But entirely suitable and fascinating for makers of artworks, it would appear… A new show at the Galerie Andreas Schmidt in Berlin features four artists who engage in different ways with the adult material’ that is such a significant and pervasive element of internet culture. We interviewed co-curators Schmidt and David Evans.

Appropriation as an art strategy appears to be growing exponentially in the digital age. What are the most interesting developments from the practices of, say, the Pictures Generation? 

By the early twenty-first century the internet has become both resource and platform for many artists who work with the photographs of others, often without permission. There is an abundance of neologisms that seek to characterize these activities. Mashup, remix and sampling are some obvious examples, registering the influence of DJ culture on contemporary art. In addition, though, there is a regular use of older terms like collage, photomontage and the readymade, associated with the historic avant-gardes in the first half of the twentieth century.

And the term appropriation is particularly common today, signalling an ongoing interest in the so-called Pictures Generation that emerged in New York. Continuities thenbut also breaks as photography, past and present, is redefined and reworked in the context of digital, network culture. Creative engagement with online pornography is one instance of a new development.

Has artists’ treatment of pornography changed in other ways?

In the 1960s and 1970s it was often argued that war and pornography were flip sides of the same coinboth violent and exploitative. A classic instance is J.G. Ballards novel The Atrocity Exhibition (London, 1970), published in New York a couple of years later with the more politically explicit title Love and Napalm: Export USA. Or Klaus Staecks book Pornografie (Frankfurt, 1971), a relentless presentation of found imagery of corpses, police violence, torture instruments and the like. The equation of war and pornography was given a new lease of life in 2004 with the release of digital photographs taken by American military personnel at Abu Ghraib jail, Iraq, that often depicted sexual humiliation of detainees as a form of punishment. The images quickly traversed the worlds media, and have been regularly appropriated by artists. However, the emphasis of our exhibition Adult Material is different.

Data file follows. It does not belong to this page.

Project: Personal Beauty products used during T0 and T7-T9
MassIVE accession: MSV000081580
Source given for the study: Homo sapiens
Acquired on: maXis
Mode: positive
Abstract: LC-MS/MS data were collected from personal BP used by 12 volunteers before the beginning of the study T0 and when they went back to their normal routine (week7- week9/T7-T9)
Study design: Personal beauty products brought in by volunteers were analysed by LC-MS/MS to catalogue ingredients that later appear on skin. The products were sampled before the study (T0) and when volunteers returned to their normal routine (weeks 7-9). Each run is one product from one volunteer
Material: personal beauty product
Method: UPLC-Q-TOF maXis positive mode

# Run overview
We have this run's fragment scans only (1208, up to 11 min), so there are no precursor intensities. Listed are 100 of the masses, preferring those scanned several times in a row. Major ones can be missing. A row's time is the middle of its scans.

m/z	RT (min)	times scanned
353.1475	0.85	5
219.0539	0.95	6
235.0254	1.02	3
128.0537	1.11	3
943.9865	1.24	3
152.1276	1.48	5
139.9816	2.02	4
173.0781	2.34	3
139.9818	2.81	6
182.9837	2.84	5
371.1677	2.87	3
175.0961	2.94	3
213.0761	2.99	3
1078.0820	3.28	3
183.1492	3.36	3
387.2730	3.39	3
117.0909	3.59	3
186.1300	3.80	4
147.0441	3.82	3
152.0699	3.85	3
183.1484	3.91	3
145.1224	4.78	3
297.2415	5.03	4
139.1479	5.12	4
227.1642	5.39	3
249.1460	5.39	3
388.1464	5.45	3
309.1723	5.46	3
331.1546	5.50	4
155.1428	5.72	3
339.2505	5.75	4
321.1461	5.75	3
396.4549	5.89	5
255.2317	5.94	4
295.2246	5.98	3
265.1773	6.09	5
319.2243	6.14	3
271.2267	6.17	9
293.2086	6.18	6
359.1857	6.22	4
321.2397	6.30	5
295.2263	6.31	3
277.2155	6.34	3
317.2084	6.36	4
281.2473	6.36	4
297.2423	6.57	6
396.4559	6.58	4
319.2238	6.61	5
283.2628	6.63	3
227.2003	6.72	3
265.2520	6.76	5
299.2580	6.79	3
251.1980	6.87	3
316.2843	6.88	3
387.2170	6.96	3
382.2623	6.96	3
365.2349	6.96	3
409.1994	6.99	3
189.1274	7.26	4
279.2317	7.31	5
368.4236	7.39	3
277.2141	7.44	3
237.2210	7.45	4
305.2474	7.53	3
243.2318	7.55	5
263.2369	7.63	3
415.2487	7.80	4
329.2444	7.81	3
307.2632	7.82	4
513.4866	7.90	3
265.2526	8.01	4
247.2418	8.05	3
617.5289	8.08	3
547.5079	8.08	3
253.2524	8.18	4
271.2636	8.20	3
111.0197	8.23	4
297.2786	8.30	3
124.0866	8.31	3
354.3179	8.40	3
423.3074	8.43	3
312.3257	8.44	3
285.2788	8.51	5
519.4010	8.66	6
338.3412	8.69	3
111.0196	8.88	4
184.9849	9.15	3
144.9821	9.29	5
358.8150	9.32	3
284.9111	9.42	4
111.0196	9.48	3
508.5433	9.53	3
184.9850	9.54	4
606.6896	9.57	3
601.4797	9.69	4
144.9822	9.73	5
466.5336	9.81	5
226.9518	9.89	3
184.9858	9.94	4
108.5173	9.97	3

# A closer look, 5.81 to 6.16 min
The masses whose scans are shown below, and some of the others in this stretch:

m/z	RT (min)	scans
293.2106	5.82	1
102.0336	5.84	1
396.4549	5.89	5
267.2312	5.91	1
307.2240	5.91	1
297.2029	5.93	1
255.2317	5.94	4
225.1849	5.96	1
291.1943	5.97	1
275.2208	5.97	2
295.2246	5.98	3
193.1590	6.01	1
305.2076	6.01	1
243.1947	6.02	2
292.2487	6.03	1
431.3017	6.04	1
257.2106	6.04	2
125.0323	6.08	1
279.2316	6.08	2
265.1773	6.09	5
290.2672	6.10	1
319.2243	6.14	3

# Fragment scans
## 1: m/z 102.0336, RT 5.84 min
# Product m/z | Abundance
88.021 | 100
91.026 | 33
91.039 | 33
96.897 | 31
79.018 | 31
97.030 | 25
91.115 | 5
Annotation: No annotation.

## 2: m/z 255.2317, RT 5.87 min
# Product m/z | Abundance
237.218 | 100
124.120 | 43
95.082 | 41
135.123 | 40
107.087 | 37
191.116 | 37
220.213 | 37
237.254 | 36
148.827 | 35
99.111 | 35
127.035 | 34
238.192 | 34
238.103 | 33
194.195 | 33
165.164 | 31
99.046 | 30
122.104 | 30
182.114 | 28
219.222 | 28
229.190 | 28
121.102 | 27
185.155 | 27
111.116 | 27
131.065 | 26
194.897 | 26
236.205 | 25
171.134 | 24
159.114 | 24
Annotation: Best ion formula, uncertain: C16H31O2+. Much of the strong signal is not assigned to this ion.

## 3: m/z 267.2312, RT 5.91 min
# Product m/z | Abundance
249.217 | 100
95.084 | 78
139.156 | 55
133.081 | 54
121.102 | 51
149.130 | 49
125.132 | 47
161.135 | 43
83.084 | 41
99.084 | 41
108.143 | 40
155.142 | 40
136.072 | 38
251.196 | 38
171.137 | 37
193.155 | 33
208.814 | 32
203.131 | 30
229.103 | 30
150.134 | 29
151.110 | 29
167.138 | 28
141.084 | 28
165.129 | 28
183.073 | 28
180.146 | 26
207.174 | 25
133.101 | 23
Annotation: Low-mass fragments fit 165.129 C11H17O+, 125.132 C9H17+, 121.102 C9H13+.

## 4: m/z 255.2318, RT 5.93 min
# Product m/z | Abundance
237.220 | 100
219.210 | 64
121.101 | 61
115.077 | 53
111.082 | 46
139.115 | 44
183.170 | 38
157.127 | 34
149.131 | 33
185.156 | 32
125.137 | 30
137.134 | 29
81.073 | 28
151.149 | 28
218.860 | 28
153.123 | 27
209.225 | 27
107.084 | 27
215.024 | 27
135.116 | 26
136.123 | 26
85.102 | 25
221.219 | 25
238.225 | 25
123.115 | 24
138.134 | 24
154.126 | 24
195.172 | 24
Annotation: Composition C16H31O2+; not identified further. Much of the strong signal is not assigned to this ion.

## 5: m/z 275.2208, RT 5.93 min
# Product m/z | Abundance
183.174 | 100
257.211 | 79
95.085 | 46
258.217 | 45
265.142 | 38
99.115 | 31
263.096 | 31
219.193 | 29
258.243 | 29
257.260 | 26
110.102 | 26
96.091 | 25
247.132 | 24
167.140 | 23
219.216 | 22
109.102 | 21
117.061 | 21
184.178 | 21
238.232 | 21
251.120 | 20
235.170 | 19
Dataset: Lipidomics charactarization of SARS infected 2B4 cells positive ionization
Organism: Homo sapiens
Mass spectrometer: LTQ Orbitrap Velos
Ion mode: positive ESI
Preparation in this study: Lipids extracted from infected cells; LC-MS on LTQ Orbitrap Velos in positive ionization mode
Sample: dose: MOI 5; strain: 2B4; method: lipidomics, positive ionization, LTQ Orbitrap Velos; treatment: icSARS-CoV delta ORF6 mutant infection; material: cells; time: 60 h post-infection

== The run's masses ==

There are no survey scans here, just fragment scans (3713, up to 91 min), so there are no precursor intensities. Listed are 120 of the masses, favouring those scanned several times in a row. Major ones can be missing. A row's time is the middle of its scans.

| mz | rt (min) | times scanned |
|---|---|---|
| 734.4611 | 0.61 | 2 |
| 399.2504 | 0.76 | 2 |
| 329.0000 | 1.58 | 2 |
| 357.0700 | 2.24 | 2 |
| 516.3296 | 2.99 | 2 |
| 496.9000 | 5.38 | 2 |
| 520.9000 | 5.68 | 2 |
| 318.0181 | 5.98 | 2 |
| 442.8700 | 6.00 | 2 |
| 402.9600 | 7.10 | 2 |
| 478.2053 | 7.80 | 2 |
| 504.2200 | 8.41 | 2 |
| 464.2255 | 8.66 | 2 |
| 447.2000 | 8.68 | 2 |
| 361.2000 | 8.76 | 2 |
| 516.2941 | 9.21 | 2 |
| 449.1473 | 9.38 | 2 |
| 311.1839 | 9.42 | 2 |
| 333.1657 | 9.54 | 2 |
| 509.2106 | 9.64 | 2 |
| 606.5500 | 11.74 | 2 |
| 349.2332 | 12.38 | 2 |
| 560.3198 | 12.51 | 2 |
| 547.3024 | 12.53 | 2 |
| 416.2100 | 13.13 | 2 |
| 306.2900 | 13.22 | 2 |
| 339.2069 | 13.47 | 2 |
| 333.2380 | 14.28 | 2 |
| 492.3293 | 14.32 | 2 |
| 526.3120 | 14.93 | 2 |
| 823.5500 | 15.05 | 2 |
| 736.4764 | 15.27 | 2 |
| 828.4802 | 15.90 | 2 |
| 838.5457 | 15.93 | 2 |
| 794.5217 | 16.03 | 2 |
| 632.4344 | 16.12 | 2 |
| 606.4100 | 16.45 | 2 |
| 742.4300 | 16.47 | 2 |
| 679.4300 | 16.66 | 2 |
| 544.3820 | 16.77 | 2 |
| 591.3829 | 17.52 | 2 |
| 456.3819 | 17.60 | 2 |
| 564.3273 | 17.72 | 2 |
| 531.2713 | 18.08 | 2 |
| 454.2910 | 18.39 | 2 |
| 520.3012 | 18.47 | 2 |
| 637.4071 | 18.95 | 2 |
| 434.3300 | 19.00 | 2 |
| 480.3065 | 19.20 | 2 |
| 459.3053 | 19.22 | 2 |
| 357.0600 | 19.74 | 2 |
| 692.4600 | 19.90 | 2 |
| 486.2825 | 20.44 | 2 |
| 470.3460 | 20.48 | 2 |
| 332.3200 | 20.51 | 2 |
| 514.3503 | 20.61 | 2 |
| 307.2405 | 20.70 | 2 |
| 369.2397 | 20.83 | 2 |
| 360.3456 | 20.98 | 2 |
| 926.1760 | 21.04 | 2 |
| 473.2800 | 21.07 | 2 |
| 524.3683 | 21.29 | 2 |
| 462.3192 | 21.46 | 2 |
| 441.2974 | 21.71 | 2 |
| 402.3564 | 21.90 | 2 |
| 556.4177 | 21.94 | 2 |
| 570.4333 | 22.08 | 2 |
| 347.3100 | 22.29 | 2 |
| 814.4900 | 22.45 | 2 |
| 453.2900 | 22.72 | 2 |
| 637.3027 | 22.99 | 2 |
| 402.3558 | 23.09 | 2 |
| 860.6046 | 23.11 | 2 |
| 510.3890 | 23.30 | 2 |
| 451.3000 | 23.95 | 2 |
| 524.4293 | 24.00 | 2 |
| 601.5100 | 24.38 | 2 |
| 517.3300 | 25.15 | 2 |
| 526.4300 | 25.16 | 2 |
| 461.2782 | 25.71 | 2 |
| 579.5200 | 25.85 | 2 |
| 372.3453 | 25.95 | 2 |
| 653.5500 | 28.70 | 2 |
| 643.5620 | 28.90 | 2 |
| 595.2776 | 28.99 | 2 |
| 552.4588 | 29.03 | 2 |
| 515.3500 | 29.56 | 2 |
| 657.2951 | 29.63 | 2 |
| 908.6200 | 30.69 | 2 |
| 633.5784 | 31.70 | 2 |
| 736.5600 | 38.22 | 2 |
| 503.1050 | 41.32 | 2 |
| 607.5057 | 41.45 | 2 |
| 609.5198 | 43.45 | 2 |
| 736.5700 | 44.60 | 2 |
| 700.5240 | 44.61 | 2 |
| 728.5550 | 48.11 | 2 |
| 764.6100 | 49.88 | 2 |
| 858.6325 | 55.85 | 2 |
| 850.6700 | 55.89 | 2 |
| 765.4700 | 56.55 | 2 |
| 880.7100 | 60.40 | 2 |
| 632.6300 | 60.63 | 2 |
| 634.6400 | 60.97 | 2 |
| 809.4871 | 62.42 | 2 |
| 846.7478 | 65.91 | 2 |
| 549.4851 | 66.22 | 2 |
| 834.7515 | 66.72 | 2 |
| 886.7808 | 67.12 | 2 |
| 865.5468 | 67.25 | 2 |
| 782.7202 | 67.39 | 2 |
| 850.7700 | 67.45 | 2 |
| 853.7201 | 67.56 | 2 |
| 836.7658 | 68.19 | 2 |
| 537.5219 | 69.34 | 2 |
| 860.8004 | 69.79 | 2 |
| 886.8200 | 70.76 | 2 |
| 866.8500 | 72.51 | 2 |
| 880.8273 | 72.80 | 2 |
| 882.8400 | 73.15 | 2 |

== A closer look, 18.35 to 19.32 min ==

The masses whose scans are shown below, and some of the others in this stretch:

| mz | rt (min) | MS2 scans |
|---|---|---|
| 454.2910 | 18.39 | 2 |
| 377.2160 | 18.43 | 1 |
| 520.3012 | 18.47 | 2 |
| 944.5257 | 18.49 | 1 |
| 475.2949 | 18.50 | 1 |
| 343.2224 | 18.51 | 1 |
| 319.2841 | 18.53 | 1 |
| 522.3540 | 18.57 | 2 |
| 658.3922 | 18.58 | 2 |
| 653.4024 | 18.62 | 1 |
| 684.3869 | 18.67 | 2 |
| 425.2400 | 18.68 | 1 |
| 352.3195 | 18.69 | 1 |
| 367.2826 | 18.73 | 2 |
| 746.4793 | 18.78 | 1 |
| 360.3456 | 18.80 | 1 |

How did you select the artists in the show?

Eva Stenram was the starting point. Quite recently, she discussed her work with photography students at the Arts University Bournemouth. In pornography/forest-pics (2004-12), she selects imagery from hardcore websites in which the models have sex in forests, and then digitally deletes the bodies. Drape (2011) is a related project. Based on pinups selected from sixties mens magazines bought on eBay, the images are edited in such a way that studio drapery is given the prominence usually reserved for the model. In each series, Stenram encourages the viewer to oscillate between absence and presence, or background and foreground, and to fill in the blanks in ways that are more inventive than the clichés of mainstream pornography. She surprised many by saying she wasnt for or against pornographyshe just wished it could be more imaginative. Our other contributorsChristopher Clary, Mandukhai Kaylin, Leah Schragershare this attitude, we feel.

Three of the four artists in the show are female. Does that reflect a wider trend? Are women artists better placed to deal with the pornographic gaze? 

Perhaps the four artistsincluding Christopher Claryare helping to unravel the limitations of the male heterosexuality that informs mainstream pornography.

Are criticality and pornography easy bedfellows? Is there any danger that some of the work delivers voyeuristic titillation? Would it be a problem if it did?

Adult Material aims to stimulate.

Adult Material’ runs at the Galerie Andreas Schmidt from 8 October to 22 December; www.galerieandreasschmidt.de

Leah Schrager
Christopher Clary
Mandukhai Kaylin
Eva Stenram
Leah Schrager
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